S.B. 185 Residential Building Inspection Amendments – this bill would allow an agency, regulator (city or county), or permit holder(!) to hire a third-party licensed inspector, and require that those inspection reports be accepted by the permit issuer.  Already have heard concerns from inspectors and others that this bill would allow a builder to hire his own inspector to do inspections and that those reports must be accepted by the city/county.  Potential conflict of interest here?

Also, not a new bill but one that the League and many communities are raising strong concerns about:

S.B. 172 Protection Areas Revisions – the bill essentially extends the rights and privileges for mining operations to “critical infrastructure materials” miners, that is, sand and gravel operations.  The League LPC committee on Monday took a very strong opposed position on this bill.  Here’s the rundown on what this bill would do:

Expands definition of mine operator to include the owner of a mining use in a notice of intent ● Expands the mining protection area vesting from existing operations to future mines if the area hasn’t been excavated ● Extends critical infrastructure operations preemption to acquisition of adjacent property regardless of whether it has been excavated. ● Extends vesting to mining property if mining operation was conducted on any portion of the property. ● Removes the ability of local governments to choose the minimum acreage in a protection area. ● States that critical infrastructure protection area applications are deemed approved if the local government does not take action within 120 days ● States that critical infrastructure material land uses maintain their status even if annexed by a municipality. ● Protection areas cannot be terminated by a municipality unless the area has not been used for the purpose in prior 15 years. ● Allows local governments to impose reasonable conditions on protection areas if there is clear and convincing evidence that they present an imminent danger to public health, safety, or welfare. ● Extends nuisance preemption to mining protection areas ● Prohibits eminent domain of mining protection areas ● Modifies the notice requirements for eligibility ● States that if a party unsuccessfully challenges vested mining use declaration, they are responsible for the costs incurred by the mining operator (including attorneys fees) ● Presumes critical infrastructure materials operators that are permitted or legal NCUs to be protection areas ● Presumes critical infrastructure materials operations have been established unless a person claiming otherwise has clear and convincing evidence to the contrary. ● Automatically extends protection area preemption to critical infrastructure operators.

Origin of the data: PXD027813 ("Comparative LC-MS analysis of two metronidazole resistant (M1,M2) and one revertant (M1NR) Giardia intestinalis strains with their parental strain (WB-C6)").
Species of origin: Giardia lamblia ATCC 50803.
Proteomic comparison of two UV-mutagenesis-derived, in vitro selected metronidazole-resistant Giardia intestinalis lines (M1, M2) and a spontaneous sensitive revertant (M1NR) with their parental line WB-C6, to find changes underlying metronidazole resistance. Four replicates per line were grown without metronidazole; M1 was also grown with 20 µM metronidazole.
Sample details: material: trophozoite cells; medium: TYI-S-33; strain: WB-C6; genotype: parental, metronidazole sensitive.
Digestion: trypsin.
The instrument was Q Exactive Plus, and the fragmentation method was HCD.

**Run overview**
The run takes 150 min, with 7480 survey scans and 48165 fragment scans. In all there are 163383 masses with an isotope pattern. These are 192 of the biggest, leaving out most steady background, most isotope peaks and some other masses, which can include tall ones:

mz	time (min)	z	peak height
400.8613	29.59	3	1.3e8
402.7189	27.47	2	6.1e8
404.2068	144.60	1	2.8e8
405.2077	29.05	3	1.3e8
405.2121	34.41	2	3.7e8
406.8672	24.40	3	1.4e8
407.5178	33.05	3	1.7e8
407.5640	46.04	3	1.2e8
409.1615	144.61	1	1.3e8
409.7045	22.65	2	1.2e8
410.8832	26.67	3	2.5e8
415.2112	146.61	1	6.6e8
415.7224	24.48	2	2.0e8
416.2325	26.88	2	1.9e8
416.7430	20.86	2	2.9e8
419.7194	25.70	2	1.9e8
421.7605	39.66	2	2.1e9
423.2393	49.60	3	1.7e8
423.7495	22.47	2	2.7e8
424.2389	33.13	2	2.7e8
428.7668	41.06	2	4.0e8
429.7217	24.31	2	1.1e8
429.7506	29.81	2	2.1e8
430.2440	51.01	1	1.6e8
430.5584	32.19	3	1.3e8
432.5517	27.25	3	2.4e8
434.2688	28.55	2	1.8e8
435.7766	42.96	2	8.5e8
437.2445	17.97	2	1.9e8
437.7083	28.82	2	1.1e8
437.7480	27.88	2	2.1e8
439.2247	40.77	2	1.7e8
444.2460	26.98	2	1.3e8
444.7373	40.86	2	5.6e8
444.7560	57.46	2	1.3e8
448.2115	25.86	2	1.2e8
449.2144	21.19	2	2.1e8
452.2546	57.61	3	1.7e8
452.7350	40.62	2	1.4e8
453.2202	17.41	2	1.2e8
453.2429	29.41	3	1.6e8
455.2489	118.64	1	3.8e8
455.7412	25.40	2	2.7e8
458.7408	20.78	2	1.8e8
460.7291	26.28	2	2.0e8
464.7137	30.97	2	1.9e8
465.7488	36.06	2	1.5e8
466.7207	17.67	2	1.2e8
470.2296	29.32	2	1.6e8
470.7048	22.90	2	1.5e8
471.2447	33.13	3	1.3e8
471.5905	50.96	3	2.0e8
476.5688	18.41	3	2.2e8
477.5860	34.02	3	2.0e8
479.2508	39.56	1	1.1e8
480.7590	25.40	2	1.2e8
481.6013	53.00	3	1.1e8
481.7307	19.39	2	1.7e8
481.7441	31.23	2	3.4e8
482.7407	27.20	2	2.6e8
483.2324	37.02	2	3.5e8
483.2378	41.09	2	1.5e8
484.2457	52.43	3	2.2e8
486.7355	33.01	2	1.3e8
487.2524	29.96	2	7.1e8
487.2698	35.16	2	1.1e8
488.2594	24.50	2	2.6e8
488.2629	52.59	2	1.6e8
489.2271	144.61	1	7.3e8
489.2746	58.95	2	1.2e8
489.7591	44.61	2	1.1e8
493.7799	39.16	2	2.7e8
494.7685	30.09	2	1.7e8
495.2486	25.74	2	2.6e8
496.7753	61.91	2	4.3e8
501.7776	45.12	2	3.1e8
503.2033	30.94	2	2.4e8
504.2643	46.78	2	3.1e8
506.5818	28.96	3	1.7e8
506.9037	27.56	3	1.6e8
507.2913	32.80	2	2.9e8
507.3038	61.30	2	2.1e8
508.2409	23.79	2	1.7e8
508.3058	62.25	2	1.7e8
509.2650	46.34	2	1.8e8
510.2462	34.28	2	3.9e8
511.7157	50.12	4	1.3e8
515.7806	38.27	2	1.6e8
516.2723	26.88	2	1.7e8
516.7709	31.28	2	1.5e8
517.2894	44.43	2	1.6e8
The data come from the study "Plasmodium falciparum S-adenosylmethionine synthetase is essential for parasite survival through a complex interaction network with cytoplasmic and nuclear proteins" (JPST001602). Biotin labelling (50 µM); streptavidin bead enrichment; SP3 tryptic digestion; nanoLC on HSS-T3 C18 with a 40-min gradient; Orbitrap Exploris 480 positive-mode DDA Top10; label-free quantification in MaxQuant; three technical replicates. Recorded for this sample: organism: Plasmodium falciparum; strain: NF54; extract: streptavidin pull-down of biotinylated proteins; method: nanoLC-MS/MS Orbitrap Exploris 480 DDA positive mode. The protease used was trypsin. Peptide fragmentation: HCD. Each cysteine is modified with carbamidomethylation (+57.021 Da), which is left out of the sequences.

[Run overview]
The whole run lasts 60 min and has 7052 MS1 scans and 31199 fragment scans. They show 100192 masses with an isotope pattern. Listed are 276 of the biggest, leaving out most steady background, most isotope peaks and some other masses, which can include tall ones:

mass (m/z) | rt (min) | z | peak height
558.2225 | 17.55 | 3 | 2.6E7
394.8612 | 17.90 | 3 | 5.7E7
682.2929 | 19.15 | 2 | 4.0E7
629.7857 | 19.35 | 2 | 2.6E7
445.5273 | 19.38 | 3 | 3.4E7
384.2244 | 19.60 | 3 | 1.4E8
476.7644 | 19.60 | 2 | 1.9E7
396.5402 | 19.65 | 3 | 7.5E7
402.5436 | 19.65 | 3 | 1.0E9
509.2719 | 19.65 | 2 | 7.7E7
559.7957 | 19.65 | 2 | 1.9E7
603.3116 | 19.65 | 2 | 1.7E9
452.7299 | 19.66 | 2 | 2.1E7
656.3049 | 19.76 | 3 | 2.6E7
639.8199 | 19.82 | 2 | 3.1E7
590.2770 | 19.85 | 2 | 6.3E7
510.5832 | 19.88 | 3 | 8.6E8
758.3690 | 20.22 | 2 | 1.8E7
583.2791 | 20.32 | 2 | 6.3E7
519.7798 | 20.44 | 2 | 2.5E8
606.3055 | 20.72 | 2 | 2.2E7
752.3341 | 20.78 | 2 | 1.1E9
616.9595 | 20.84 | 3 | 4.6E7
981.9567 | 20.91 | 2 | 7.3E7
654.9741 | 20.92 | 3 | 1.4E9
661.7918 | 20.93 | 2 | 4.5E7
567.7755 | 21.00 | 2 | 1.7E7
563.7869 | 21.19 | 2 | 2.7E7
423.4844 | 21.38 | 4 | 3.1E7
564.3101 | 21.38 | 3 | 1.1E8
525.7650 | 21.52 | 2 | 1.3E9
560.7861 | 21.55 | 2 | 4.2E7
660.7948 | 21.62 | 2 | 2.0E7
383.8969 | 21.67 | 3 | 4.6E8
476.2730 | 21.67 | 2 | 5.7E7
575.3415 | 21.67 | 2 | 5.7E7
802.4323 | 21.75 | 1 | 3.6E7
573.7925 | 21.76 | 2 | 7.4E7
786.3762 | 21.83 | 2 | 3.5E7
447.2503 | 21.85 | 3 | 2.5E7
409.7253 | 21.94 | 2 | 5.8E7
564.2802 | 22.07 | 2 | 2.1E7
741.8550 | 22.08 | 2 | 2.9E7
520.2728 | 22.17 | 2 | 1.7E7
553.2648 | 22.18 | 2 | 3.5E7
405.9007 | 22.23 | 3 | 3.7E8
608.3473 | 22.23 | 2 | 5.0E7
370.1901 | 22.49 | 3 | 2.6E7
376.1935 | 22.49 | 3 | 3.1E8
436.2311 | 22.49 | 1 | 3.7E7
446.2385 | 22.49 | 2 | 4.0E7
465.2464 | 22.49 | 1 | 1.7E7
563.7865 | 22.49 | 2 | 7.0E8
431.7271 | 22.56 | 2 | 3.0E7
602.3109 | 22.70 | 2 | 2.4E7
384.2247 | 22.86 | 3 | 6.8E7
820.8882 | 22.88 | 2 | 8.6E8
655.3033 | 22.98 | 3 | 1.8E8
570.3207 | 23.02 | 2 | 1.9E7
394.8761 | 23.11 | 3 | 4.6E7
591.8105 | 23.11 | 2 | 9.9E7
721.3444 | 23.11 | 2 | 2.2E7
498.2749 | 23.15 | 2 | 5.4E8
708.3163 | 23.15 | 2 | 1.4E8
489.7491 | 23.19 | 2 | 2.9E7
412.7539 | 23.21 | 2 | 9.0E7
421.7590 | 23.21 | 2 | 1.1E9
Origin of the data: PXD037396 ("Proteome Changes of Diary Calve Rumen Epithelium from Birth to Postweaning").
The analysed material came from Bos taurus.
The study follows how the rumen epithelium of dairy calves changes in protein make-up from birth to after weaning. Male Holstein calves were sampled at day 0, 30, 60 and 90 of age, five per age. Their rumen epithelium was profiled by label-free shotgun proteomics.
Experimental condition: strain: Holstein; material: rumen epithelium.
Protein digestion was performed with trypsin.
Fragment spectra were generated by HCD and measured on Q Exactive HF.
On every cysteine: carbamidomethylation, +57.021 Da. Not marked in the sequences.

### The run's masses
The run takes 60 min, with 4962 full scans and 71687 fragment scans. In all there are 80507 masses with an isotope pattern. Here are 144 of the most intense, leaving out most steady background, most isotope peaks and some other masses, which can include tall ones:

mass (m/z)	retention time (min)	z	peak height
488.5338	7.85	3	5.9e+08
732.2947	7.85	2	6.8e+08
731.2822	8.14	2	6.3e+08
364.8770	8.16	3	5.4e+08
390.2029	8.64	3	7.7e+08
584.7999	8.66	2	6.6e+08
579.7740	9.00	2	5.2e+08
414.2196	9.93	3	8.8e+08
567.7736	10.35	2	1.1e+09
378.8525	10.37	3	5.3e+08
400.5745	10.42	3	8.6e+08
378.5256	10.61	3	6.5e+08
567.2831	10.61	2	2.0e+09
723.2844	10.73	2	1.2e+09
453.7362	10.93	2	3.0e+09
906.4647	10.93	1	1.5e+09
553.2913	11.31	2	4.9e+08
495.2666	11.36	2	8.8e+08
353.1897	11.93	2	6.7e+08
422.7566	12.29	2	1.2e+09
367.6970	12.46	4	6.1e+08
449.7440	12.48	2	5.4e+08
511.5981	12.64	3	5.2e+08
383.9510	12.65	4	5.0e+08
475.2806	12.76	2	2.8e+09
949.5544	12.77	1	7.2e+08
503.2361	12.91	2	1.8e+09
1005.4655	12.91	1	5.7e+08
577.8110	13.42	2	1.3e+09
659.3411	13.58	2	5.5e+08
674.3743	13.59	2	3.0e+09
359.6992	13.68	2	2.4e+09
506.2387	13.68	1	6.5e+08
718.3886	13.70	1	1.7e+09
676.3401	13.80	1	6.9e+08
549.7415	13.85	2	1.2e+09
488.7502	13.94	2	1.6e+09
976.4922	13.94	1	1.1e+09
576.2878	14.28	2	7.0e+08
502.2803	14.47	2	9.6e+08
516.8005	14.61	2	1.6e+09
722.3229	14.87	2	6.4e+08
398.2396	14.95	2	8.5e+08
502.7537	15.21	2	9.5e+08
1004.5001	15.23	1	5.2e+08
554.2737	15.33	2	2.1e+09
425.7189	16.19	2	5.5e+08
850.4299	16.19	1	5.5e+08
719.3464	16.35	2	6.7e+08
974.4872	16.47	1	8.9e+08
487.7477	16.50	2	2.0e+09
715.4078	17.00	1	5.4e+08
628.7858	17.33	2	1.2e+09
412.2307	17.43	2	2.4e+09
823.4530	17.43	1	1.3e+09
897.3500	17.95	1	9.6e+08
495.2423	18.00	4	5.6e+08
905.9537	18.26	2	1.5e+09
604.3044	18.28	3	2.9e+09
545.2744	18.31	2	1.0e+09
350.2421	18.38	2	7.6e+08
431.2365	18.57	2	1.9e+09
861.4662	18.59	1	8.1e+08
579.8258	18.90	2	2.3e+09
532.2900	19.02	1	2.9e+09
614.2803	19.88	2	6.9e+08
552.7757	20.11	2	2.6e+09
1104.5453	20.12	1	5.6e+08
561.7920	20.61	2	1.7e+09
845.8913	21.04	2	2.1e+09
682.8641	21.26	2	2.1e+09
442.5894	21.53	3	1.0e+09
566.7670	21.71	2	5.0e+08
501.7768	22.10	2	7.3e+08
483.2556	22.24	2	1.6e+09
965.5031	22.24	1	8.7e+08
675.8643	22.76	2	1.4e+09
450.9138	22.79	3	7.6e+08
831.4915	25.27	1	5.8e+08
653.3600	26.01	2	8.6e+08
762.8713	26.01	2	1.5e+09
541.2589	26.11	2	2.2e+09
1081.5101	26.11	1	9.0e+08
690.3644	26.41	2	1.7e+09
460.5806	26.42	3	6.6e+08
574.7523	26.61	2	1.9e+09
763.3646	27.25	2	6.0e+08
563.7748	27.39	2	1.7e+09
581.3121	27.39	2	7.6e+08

That’s a lot of pretty dramatic changes.  The bill has been assigned for hearing to the Senate Economic Development and Workforce Services committee, but has not yet been scheduled for hearing.